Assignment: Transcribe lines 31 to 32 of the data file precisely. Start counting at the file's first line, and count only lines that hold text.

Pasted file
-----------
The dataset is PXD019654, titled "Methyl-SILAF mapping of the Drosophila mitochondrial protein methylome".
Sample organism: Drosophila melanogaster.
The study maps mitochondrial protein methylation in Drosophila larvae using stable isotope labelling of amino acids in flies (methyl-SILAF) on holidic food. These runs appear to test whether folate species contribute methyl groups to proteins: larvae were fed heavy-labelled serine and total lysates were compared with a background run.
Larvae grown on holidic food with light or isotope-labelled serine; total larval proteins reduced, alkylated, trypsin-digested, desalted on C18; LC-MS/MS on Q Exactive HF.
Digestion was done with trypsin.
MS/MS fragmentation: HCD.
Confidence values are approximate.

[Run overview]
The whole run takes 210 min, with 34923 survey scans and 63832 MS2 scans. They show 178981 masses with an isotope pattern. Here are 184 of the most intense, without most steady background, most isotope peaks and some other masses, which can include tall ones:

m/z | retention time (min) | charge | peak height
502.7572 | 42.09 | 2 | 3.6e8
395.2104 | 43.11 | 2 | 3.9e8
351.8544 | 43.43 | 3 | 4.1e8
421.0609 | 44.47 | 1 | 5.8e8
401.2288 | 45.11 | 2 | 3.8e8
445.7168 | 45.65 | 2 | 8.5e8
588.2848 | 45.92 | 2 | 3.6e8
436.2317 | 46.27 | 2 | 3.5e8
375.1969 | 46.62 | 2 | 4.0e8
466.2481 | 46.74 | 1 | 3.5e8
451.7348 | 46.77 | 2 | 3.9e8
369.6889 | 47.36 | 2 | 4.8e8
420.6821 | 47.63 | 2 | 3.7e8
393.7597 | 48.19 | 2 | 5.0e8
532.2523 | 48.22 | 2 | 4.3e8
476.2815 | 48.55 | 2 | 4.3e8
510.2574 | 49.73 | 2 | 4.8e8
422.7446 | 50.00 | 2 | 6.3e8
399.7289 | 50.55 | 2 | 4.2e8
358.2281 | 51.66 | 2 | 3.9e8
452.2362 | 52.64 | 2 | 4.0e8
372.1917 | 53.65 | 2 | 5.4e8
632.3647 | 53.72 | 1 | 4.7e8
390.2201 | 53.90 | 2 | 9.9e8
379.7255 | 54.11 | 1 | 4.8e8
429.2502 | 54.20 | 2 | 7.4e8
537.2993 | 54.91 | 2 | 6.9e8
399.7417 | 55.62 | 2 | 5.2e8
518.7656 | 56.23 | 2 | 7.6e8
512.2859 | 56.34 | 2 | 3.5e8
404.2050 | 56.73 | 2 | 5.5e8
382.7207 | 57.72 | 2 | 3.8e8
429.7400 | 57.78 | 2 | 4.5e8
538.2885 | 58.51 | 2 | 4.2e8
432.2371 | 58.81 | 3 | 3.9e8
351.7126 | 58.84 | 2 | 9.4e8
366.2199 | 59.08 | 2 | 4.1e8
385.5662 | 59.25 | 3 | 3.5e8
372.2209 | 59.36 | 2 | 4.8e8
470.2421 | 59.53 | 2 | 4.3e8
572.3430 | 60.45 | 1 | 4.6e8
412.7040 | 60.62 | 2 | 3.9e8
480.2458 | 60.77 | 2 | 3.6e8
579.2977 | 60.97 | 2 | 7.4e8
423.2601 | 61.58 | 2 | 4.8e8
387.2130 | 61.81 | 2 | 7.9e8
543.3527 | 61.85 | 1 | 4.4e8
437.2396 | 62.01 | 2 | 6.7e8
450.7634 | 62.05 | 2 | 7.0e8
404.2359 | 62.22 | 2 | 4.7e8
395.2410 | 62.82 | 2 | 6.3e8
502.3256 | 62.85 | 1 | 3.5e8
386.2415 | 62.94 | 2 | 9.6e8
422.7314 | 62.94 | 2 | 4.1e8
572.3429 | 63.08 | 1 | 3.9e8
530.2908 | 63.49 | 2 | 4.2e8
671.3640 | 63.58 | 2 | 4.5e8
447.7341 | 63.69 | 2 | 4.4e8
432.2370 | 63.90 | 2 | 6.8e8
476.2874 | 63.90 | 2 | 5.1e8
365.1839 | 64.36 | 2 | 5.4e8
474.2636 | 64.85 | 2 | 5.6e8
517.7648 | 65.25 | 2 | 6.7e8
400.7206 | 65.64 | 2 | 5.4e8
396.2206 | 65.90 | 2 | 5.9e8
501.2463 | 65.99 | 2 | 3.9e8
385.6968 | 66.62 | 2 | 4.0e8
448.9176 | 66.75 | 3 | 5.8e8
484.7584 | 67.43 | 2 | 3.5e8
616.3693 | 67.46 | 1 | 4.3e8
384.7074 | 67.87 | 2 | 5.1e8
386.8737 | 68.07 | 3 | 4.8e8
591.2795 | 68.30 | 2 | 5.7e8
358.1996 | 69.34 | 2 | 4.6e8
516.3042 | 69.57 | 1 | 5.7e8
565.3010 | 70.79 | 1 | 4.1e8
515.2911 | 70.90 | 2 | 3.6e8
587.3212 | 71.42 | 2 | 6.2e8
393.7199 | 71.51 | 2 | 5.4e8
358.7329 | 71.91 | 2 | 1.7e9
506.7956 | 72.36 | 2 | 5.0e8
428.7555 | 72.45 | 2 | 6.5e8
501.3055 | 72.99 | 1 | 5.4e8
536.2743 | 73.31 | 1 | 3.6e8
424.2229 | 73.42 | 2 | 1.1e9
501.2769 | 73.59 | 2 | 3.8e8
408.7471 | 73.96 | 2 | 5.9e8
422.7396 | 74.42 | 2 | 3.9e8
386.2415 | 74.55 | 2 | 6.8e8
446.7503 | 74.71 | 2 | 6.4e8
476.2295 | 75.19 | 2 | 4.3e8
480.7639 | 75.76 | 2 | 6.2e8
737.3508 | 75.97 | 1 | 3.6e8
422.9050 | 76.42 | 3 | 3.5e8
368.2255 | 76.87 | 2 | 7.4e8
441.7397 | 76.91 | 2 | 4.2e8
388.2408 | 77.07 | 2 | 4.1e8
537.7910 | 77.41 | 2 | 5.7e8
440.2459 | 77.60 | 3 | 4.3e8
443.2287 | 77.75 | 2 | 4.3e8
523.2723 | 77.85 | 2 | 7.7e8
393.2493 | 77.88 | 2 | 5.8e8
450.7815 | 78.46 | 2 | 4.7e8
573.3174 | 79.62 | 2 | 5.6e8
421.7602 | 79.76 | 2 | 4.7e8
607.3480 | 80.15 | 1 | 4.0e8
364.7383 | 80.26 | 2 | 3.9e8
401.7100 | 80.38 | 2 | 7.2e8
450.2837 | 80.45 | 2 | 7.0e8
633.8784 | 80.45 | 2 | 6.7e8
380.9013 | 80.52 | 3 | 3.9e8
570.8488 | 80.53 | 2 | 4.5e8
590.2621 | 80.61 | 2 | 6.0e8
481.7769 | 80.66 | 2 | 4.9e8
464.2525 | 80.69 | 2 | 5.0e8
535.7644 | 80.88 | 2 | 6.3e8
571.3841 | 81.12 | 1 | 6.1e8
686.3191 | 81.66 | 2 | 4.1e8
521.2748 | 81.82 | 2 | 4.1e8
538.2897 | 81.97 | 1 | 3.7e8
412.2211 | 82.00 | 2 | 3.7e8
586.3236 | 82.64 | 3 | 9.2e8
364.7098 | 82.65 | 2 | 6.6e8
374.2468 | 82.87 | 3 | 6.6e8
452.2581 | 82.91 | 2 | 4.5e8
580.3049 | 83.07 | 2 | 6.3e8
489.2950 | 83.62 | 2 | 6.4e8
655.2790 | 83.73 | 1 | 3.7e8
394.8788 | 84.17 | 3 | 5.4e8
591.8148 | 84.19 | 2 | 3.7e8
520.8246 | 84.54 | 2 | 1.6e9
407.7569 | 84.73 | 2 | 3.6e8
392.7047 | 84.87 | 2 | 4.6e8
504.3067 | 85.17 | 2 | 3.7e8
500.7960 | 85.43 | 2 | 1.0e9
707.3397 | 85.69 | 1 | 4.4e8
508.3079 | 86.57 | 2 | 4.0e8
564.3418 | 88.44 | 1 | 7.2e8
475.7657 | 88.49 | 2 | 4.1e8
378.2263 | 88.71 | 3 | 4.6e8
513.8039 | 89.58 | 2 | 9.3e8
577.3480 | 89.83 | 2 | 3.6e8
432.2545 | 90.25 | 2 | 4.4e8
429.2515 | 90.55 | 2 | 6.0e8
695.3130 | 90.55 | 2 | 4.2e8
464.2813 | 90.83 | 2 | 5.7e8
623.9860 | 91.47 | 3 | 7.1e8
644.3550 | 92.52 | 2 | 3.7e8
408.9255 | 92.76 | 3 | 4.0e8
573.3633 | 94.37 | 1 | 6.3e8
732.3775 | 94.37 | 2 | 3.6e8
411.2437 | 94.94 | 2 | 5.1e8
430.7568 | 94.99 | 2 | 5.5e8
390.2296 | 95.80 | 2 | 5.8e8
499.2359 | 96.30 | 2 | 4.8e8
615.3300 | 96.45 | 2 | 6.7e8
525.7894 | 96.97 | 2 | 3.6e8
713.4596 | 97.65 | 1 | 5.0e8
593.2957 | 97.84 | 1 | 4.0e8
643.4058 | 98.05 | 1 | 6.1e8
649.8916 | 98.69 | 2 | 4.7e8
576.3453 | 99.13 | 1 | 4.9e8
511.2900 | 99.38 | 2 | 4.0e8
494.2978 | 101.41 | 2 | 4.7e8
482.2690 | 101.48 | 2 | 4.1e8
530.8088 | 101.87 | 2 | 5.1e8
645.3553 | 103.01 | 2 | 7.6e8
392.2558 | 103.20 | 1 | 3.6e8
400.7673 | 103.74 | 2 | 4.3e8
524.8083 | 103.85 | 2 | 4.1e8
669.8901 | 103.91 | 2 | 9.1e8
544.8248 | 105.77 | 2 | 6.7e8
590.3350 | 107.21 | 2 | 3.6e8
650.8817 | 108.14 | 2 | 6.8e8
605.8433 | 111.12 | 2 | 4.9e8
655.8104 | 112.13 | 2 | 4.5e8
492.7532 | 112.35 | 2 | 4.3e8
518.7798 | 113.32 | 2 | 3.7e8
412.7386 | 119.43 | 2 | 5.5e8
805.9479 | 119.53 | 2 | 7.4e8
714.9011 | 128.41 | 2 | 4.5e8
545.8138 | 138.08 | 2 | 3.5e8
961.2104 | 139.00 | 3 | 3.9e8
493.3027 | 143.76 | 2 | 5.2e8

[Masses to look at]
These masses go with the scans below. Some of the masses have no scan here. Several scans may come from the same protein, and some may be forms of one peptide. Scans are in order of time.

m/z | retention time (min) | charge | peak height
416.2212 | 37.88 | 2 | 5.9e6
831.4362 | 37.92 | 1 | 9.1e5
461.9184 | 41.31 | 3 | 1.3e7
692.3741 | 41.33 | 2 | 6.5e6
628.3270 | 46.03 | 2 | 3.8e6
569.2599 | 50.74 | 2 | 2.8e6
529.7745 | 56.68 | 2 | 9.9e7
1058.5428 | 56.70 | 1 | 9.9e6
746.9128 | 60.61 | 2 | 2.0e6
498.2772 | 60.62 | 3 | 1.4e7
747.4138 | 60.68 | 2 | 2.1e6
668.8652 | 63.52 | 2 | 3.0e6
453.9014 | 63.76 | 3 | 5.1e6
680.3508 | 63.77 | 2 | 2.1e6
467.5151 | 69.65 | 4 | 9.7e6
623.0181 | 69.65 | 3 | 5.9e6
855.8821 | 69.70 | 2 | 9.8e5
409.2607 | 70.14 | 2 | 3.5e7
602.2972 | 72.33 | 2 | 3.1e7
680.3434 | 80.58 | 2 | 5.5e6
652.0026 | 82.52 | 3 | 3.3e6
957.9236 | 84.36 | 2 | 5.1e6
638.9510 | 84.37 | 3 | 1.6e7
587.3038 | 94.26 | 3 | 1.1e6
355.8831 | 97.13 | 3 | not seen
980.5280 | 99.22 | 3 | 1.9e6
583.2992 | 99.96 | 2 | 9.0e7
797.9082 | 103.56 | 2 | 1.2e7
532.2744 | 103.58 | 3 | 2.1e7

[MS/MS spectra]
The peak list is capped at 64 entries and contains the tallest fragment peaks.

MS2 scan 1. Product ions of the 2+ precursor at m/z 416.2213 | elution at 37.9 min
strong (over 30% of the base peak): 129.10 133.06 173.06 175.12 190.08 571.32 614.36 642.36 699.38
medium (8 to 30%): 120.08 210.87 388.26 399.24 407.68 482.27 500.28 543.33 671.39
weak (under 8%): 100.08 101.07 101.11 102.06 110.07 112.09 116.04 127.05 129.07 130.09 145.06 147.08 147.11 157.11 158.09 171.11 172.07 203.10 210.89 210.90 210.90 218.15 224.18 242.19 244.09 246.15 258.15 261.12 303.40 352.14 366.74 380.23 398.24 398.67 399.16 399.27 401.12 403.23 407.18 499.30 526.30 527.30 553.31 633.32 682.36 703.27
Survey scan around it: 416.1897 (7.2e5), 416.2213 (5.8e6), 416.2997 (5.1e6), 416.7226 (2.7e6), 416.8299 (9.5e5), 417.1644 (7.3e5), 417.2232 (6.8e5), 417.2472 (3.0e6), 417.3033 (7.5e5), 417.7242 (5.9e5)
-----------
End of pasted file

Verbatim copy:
452.2362 | 52.64 | 2 | 4.0e8
372.1917 | 53.65 | 2 | 5.4e8